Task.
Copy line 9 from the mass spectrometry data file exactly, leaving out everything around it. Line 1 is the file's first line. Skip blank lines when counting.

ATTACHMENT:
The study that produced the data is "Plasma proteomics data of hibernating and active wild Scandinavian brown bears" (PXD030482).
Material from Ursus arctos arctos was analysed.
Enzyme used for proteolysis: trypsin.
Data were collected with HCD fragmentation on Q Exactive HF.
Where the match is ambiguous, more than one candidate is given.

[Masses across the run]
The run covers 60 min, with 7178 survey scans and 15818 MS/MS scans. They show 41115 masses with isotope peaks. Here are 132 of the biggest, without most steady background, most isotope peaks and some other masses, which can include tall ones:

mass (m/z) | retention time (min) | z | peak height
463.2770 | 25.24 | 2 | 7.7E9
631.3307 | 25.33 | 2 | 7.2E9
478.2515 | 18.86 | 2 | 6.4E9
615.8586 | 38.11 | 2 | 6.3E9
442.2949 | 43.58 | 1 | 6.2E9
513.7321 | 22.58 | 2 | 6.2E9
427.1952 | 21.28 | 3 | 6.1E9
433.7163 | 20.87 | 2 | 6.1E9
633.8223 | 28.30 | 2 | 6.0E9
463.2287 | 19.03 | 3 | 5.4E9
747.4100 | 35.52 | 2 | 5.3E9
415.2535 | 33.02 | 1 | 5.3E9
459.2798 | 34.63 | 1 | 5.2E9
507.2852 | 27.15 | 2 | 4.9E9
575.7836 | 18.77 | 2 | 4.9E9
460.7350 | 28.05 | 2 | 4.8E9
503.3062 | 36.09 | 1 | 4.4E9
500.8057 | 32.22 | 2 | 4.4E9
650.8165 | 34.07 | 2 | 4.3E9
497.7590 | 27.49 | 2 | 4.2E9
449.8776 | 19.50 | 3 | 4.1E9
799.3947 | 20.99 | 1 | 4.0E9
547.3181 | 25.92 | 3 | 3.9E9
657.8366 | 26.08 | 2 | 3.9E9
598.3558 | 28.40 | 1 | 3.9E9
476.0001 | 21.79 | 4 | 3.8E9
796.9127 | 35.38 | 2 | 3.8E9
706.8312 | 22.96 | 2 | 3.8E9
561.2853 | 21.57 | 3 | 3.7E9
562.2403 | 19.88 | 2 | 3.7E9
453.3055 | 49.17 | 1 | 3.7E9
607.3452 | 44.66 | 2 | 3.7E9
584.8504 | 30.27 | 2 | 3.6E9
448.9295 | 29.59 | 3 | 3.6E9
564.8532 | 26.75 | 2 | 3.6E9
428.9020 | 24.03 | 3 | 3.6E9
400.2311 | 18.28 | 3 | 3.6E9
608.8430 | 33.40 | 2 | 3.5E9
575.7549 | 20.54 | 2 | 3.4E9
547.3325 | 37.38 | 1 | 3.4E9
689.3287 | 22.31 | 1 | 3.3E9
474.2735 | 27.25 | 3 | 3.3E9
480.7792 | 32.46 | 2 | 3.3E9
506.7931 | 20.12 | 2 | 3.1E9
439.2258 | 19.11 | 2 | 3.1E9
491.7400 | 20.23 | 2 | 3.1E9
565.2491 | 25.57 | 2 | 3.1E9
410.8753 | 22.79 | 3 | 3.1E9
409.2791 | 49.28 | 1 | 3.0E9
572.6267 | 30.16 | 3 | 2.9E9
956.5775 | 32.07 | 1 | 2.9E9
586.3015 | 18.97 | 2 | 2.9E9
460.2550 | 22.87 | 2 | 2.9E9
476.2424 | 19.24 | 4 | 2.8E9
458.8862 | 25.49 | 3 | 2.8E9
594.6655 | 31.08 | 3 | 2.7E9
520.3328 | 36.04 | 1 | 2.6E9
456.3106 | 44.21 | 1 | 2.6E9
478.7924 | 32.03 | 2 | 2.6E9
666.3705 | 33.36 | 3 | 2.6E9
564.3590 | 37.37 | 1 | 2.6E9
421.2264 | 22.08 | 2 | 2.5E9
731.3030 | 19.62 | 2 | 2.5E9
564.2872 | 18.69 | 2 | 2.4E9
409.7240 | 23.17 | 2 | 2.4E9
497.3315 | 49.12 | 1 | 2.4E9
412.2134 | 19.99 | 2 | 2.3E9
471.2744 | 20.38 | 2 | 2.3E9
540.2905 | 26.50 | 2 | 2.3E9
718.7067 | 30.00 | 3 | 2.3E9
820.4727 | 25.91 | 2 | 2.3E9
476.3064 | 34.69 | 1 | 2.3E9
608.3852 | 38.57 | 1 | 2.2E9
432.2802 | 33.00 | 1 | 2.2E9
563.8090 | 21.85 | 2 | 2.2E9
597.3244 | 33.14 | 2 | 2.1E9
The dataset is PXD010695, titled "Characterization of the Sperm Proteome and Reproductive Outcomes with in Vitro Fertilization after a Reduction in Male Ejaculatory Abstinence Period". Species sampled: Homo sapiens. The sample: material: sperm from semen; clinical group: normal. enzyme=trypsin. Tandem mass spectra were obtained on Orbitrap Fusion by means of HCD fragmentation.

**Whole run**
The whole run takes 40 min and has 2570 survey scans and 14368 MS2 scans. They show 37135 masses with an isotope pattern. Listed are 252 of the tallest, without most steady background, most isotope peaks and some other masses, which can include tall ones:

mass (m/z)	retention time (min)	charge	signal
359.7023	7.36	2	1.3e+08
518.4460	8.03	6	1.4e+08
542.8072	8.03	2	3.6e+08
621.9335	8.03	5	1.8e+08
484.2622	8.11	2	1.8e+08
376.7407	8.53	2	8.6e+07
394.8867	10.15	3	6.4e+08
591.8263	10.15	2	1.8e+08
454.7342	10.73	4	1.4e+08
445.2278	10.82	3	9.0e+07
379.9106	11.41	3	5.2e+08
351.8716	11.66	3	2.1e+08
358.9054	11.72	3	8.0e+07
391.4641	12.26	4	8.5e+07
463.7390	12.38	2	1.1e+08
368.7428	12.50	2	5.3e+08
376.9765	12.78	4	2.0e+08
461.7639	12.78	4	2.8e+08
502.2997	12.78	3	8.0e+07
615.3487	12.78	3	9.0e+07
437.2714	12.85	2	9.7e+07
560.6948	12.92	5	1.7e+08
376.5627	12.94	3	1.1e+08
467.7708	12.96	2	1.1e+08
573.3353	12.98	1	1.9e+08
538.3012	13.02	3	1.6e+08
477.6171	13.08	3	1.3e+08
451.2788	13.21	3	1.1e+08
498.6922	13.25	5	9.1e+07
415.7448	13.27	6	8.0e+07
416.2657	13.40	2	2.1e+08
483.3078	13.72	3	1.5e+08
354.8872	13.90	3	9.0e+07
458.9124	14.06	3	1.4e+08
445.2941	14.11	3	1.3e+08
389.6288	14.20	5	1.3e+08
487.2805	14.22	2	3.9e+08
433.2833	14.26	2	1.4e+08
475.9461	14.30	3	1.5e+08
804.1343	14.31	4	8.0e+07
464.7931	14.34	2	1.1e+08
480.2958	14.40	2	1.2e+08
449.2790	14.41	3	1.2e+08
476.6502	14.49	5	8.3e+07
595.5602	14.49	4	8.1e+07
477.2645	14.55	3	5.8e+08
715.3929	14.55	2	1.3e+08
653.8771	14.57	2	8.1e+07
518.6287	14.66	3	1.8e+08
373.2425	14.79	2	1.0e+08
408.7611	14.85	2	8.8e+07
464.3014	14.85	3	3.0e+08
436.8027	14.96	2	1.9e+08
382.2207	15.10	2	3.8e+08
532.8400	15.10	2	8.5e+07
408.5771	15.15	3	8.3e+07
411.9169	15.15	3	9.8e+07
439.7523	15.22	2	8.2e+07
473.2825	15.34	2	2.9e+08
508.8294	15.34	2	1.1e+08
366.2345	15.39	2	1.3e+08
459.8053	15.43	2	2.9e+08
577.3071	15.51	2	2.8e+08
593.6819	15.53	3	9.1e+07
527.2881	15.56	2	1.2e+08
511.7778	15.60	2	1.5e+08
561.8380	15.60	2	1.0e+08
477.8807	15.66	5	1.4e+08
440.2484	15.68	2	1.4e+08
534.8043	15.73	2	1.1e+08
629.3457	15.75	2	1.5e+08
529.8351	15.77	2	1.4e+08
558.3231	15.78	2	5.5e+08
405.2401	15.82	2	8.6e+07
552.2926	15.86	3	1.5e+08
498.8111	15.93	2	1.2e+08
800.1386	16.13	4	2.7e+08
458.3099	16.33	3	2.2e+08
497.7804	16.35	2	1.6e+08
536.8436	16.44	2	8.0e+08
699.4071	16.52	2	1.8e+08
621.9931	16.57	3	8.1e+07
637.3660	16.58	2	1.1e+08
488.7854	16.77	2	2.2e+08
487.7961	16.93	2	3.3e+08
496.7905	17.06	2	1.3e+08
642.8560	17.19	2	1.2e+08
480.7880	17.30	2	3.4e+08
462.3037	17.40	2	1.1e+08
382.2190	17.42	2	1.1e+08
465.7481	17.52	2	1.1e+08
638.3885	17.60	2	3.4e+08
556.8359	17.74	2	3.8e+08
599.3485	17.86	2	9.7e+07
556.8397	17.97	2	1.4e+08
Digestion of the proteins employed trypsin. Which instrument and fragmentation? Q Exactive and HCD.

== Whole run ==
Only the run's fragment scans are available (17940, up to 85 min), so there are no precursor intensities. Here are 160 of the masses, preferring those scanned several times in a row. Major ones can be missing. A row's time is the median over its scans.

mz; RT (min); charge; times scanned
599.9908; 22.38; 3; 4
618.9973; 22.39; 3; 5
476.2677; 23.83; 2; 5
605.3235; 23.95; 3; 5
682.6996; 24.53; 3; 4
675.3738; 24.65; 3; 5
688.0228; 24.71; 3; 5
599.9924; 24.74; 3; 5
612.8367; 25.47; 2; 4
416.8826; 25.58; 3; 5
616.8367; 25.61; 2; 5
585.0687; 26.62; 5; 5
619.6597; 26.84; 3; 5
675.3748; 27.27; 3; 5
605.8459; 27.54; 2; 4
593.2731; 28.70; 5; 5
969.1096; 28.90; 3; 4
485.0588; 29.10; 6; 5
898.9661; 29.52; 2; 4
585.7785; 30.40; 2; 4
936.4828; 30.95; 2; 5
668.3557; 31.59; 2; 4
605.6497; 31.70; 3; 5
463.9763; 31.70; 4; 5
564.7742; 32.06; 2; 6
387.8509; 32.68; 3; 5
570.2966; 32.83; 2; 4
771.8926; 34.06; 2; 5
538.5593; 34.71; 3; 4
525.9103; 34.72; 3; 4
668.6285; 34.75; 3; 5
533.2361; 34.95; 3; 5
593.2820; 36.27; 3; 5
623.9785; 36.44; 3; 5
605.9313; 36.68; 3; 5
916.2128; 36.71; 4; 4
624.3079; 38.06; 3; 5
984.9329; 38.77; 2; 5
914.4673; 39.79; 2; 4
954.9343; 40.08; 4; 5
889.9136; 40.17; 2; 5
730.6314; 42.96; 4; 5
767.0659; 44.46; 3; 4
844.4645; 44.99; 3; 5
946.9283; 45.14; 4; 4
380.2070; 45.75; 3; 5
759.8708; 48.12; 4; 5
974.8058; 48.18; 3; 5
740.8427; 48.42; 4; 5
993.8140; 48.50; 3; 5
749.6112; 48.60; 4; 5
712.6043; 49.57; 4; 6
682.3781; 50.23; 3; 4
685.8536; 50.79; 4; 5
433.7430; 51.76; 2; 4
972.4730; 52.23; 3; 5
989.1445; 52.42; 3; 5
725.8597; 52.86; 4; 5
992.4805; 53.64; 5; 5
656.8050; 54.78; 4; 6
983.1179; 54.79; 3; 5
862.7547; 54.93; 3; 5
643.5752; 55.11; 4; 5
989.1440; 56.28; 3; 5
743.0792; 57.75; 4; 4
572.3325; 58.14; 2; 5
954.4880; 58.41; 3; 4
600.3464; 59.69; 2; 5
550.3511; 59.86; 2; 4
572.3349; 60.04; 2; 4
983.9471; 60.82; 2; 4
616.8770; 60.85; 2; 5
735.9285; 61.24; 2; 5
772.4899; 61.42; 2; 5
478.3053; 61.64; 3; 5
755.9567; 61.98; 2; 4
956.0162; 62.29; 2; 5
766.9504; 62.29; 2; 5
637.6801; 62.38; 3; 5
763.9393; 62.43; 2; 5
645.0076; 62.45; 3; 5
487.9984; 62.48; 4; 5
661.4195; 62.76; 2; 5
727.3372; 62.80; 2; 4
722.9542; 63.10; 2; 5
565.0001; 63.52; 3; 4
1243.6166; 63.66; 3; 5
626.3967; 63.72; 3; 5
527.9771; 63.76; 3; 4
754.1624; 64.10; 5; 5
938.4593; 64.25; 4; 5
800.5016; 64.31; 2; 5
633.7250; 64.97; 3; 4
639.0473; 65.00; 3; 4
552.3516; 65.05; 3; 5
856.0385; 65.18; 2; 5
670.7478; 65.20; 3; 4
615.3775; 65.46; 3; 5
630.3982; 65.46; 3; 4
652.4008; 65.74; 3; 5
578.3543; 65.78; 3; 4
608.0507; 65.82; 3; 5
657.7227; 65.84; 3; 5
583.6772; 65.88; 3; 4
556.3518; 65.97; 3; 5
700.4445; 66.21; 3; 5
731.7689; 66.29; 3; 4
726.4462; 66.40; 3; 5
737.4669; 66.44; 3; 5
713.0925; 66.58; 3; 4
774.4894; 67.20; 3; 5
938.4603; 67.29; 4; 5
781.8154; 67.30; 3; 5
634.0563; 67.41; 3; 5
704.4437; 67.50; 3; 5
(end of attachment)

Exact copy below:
463.2770 | 25.24 | 2 | 7.7E9